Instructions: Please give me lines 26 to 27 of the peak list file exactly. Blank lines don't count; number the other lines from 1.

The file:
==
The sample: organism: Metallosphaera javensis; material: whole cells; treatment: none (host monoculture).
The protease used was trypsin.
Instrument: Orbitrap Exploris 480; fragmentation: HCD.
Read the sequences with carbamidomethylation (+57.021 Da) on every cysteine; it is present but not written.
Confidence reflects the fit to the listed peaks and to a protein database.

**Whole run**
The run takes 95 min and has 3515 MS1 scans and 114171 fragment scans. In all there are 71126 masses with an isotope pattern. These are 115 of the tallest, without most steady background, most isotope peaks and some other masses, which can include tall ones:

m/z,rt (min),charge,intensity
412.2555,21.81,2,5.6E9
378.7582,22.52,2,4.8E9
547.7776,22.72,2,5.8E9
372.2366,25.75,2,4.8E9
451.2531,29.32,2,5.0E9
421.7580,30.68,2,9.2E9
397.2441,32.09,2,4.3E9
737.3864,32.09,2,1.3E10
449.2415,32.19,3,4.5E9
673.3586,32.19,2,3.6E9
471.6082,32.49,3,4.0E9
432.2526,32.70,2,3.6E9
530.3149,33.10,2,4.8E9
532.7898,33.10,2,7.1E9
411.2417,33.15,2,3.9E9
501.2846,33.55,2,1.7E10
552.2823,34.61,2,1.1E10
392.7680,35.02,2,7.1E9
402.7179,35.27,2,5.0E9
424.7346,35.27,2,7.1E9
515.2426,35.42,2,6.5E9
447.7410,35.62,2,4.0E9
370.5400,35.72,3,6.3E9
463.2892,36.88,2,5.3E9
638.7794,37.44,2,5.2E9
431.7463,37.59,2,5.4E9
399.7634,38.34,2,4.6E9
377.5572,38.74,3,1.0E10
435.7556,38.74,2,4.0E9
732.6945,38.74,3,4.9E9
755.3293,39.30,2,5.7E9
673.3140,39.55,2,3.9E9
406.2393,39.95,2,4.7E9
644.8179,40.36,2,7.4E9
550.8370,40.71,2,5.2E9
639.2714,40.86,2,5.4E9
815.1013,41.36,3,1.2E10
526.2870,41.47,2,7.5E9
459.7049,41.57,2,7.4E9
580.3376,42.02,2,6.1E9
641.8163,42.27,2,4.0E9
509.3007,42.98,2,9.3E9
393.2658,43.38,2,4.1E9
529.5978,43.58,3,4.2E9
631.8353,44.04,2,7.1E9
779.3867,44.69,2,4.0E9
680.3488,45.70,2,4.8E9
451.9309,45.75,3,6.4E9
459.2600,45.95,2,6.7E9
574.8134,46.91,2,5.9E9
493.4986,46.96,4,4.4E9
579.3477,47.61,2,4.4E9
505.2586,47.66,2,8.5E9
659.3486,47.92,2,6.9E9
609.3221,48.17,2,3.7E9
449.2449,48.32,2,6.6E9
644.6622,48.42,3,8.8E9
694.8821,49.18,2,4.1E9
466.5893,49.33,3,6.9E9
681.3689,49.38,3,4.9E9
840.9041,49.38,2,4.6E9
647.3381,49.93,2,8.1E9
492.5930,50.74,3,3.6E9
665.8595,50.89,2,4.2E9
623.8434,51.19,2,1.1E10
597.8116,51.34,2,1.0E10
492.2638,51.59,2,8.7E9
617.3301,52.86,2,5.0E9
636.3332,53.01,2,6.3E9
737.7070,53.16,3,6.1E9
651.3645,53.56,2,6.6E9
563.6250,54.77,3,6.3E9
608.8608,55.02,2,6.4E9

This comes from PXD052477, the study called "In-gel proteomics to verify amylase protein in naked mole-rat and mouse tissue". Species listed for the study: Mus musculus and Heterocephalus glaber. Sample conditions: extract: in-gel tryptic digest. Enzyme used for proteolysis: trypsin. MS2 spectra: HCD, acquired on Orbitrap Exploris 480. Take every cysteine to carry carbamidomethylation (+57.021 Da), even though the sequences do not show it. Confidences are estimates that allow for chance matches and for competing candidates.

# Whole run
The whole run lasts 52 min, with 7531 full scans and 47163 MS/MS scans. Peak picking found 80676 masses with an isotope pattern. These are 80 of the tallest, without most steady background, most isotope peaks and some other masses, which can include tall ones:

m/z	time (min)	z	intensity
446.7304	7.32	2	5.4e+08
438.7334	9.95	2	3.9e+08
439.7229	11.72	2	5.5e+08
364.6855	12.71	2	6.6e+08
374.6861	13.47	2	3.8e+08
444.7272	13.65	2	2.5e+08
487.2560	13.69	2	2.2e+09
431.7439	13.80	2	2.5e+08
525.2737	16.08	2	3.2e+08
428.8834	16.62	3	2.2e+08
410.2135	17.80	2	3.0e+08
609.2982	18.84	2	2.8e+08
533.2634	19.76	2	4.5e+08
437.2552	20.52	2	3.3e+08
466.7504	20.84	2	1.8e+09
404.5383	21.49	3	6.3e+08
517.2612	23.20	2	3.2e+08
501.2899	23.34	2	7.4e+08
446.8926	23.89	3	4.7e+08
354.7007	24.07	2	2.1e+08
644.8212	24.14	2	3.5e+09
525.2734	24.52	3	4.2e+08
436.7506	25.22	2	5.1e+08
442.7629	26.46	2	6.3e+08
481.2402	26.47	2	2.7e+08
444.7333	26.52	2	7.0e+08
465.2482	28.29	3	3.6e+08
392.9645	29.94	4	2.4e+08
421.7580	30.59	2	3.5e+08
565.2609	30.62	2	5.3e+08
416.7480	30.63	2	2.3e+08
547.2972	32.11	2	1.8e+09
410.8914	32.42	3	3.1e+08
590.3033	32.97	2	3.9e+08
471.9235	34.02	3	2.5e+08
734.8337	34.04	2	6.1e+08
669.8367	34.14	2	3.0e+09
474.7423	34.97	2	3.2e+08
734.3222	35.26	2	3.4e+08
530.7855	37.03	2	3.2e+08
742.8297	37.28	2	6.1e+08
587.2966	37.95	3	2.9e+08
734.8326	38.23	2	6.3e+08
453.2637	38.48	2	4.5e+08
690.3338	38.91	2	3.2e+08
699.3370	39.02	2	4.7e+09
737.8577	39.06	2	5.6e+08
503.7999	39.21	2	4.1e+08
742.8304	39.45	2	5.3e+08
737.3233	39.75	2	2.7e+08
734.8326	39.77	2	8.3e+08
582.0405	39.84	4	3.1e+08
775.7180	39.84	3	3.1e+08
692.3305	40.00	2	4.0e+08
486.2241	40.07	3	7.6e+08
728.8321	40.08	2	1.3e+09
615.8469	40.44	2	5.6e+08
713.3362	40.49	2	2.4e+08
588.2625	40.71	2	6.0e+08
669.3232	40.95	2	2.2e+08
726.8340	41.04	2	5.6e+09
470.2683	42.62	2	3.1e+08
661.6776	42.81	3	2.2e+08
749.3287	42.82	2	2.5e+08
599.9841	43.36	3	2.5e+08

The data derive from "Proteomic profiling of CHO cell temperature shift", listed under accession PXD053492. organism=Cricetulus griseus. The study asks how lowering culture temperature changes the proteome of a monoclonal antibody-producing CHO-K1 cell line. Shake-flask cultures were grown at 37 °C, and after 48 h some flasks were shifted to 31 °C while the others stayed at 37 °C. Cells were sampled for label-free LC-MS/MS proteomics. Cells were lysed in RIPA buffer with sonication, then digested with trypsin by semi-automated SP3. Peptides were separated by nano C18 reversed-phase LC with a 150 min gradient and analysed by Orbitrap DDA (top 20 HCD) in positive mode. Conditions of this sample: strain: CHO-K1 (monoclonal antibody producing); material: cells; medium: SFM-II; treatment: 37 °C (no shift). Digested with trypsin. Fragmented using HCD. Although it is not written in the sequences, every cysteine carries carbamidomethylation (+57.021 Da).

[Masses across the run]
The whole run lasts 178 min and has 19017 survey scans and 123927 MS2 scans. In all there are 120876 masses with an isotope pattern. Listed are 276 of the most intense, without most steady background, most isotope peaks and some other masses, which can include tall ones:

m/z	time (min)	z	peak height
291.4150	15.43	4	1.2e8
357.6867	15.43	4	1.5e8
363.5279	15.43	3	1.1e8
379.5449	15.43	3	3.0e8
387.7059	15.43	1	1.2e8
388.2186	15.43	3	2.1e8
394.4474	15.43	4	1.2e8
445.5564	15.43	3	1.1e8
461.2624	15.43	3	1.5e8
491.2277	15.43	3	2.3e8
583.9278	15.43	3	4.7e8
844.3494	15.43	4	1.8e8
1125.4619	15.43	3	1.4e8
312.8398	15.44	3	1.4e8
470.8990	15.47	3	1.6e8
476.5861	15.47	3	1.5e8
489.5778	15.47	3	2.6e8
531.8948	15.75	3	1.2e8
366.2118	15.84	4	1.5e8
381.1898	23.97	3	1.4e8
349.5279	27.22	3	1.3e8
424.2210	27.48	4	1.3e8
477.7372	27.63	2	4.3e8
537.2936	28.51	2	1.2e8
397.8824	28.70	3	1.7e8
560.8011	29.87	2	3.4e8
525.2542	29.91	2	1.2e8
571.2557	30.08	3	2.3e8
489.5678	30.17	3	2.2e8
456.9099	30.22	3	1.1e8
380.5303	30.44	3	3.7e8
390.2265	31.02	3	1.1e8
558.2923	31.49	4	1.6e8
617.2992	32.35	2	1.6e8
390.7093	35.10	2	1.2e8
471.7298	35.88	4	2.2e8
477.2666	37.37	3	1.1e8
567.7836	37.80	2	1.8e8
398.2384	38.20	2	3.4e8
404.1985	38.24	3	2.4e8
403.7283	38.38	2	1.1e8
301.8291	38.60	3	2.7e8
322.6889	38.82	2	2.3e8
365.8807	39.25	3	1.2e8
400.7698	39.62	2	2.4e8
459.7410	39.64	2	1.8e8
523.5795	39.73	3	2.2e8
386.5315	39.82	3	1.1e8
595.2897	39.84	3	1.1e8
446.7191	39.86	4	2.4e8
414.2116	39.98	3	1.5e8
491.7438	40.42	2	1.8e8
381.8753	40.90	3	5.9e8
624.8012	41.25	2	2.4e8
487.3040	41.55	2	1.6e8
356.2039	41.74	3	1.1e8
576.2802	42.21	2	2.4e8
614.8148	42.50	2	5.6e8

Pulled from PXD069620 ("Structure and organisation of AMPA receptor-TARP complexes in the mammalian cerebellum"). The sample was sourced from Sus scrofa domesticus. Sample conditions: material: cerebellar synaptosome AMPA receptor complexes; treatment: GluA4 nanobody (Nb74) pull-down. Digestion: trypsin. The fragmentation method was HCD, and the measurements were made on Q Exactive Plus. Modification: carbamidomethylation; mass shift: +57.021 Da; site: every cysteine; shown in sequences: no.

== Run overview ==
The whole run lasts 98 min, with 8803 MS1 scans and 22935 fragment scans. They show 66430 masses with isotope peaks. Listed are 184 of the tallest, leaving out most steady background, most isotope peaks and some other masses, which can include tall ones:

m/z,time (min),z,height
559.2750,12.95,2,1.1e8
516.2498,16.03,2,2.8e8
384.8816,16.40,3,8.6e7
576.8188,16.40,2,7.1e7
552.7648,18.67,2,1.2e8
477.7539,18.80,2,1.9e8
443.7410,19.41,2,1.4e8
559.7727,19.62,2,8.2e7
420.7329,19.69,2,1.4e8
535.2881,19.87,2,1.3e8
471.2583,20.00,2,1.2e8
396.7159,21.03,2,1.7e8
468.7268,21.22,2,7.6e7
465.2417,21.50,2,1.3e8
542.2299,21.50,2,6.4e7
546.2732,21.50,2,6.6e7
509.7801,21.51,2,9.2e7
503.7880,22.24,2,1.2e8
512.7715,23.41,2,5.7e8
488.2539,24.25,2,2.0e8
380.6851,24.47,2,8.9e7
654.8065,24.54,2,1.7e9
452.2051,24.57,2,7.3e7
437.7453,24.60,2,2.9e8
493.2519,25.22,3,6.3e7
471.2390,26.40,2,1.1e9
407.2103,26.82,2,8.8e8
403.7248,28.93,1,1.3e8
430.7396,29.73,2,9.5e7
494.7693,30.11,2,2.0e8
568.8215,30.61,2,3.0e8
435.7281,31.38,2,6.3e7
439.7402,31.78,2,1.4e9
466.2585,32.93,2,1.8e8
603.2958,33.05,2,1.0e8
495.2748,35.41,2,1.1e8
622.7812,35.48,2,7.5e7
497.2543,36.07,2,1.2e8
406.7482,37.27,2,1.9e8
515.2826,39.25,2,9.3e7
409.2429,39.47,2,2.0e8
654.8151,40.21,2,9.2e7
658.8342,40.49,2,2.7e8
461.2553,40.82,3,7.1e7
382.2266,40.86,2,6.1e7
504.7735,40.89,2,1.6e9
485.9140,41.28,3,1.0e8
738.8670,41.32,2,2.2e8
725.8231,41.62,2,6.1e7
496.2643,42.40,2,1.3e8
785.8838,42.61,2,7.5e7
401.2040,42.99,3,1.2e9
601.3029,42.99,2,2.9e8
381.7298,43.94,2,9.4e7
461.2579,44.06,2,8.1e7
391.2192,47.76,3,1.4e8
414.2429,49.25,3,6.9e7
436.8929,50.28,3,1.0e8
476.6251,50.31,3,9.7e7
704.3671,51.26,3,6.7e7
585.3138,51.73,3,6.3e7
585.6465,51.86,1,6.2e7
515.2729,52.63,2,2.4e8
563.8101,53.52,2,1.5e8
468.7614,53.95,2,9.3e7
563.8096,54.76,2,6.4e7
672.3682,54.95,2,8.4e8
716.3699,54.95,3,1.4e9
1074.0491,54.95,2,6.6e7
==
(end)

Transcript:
392.7680,35.02,2,7.1E9
402.7179,35.27,2,5.0E9